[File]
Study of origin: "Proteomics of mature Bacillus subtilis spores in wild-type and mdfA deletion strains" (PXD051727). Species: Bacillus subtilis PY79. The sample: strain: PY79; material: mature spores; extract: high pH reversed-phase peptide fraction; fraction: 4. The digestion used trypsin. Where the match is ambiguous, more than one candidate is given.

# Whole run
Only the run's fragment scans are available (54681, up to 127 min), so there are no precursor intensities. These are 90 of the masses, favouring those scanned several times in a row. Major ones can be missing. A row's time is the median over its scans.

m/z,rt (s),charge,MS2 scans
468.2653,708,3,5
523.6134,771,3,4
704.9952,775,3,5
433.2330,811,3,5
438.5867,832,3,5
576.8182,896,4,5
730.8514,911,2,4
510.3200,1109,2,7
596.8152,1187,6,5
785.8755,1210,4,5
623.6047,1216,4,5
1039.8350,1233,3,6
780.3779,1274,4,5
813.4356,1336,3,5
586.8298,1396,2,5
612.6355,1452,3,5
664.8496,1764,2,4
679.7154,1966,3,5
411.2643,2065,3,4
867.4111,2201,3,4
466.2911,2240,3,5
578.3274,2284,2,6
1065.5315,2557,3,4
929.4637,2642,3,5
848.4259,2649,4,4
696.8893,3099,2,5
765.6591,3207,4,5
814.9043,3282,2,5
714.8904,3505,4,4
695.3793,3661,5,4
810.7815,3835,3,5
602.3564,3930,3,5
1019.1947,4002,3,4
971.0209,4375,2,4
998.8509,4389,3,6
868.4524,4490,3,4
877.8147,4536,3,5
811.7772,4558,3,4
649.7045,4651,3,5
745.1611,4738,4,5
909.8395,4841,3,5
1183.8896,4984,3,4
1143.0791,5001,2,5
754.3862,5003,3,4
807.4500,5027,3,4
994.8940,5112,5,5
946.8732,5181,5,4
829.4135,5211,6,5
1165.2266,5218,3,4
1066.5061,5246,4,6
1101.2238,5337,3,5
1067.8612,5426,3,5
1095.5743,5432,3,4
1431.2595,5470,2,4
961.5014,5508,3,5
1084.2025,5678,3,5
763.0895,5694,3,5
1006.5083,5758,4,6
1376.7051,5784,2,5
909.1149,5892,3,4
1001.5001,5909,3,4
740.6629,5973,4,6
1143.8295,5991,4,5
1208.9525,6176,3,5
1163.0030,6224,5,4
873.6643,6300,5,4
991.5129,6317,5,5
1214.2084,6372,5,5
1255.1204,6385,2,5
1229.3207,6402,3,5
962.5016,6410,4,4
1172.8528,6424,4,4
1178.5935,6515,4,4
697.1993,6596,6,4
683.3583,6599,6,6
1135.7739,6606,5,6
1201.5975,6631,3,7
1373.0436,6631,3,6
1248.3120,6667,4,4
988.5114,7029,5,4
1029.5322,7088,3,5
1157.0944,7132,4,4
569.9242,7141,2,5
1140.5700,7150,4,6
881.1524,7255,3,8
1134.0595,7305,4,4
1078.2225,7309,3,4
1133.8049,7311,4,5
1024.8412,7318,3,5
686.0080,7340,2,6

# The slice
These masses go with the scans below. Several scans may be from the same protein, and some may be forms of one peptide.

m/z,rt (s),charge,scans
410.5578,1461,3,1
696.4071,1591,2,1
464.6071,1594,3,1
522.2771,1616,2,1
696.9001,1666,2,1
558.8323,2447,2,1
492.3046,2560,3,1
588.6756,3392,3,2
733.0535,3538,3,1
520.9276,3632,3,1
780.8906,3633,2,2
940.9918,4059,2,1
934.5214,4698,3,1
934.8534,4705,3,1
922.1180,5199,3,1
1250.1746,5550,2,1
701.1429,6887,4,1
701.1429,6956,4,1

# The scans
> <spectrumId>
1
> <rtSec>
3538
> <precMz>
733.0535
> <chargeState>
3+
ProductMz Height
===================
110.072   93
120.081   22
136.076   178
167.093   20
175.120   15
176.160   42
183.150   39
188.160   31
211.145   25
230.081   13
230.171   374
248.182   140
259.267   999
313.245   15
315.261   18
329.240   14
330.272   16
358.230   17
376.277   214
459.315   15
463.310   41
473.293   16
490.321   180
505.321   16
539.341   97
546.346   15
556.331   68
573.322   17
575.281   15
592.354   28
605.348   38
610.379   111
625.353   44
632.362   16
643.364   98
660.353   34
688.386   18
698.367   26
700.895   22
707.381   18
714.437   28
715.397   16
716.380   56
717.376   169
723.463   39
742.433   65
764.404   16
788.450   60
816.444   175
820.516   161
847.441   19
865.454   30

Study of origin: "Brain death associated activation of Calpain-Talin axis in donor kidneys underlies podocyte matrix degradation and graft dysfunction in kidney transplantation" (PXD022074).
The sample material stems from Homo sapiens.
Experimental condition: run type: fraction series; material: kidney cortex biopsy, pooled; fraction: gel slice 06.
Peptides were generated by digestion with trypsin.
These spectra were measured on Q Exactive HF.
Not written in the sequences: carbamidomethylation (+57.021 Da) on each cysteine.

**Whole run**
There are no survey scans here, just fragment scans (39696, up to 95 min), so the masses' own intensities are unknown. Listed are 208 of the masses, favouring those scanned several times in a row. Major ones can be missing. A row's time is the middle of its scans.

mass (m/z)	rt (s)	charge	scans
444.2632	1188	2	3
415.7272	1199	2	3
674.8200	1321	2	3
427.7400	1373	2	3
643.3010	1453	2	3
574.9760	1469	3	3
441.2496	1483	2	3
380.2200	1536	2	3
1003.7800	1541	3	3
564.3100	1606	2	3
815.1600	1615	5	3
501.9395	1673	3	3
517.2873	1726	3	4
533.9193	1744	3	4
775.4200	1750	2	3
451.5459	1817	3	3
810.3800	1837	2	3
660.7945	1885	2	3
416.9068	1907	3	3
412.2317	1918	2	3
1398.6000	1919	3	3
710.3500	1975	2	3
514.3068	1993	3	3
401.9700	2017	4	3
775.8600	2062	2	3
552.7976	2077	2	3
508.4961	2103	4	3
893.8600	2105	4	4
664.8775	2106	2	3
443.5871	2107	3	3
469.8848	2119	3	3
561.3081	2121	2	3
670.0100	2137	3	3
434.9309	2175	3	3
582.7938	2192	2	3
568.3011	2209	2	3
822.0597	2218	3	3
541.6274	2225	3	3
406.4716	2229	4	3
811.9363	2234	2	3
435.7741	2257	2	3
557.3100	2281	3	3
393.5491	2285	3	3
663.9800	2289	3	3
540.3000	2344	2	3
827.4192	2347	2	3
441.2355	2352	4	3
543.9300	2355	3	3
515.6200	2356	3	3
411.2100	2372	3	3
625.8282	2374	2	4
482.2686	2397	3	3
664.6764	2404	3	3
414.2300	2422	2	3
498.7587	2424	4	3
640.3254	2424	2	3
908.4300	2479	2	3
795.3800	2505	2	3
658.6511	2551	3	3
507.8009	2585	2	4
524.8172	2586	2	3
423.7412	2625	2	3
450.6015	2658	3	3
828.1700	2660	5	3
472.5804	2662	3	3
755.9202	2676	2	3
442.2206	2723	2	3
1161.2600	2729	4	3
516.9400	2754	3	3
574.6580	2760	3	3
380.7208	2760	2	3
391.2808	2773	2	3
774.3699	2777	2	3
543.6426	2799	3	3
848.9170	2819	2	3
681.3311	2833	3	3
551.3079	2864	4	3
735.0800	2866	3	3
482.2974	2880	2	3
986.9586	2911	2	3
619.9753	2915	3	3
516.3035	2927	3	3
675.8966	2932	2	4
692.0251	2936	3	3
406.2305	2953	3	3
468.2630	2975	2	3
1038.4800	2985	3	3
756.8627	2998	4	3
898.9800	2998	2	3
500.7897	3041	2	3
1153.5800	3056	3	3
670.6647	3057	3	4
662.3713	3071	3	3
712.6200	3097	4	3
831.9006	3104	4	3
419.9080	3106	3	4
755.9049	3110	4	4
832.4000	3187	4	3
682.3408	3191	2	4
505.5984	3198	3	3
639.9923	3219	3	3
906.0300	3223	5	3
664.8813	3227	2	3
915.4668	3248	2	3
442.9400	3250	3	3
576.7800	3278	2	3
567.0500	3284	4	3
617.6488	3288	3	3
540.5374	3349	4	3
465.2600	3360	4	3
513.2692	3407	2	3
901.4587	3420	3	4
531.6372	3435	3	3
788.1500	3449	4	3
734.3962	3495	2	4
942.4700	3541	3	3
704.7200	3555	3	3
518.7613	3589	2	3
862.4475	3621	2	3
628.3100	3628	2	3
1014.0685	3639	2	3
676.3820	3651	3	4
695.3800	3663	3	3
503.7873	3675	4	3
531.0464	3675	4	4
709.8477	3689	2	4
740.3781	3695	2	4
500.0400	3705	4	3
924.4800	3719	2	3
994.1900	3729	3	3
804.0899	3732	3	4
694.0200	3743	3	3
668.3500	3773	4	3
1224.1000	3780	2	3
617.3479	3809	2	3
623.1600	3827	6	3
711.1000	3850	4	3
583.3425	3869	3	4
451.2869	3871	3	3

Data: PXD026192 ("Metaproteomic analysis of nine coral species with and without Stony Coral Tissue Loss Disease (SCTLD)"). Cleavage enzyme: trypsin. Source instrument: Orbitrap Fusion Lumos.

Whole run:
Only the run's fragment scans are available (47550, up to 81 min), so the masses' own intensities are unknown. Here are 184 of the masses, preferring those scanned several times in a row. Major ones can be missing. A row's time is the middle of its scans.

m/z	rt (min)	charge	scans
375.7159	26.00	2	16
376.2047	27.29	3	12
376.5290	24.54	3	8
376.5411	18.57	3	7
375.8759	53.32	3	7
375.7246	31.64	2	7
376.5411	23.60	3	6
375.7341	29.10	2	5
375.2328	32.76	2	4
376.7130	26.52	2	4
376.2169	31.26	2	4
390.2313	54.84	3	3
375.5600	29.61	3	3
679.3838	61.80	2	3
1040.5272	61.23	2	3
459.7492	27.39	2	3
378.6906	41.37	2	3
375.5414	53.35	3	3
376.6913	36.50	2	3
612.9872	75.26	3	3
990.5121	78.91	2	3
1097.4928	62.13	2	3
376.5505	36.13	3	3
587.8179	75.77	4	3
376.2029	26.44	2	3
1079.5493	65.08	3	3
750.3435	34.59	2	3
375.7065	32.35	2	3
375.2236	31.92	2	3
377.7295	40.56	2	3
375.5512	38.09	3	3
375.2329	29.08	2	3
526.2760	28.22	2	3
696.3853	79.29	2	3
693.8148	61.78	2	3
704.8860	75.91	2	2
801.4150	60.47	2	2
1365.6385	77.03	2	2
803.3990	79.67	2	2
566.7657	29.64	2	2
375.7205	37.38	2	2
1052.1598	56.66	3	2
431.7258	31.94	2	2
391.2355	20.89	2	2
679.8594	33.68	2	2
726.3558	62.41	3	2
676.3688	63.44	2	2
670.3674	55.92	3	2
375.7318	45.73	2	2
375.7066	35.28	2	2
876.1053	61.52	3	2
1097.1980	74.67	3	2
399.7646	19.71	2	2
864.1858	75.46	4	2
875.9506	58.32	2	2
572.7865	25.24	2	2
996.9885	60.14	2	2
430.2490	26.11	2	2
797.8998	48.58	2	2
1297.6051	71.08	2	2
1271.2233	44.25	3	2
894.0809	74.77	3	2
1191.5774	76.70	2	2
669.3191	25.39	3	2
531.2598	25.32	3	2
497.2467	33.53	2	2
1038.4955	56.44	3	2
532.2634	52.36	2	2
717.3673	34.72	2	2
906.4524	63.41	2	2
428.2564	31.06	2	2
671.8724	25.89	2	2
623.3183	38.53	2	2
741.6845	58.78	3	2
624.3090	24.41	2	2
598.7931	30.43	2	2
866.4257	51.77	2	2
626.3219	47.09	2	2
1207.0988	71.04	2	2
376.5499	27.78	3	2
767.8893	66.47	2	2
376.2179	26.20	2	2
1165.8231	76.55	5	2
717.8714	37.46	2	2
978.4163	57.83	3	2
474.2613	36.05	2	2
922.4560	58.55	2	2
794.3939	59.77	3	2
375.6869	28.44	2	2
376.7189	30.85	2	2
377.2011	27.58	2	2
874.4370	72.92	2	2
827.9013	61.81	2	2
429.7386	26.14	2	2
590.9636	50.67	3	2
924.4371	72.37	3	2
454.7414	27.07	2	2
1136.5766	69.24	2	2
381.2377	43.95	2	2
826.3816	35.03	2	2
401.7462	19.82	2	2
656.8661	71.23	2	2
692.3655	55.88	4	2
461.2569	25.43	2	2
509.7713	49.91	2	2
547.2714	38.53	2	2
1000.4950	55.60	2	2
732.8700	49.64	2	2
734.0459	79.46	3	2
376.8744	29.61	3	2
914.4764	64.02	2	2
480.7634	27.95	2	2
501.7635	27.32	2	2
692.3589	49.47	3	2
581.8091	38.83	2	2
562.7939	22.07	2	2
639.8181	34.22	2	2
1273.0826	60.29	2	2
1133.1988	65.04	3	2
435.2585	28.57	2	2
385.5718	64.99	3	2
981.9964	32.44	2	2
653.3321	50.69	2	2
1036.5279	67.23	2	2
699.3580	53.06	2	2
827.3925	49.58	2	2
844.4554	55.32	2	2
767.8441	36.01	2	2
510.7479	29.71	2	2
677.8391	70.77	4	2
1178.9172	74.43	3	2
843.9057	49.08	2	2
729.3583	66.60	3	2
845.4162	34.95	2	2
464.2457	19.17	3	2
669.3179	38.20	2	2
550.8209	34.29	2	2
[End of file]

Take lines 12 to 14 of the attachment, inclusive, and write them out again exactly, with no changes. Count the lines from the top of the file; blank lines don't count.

510.3200,1109,2,7
596.8152,1187,6,5
785.8755,1210,4,5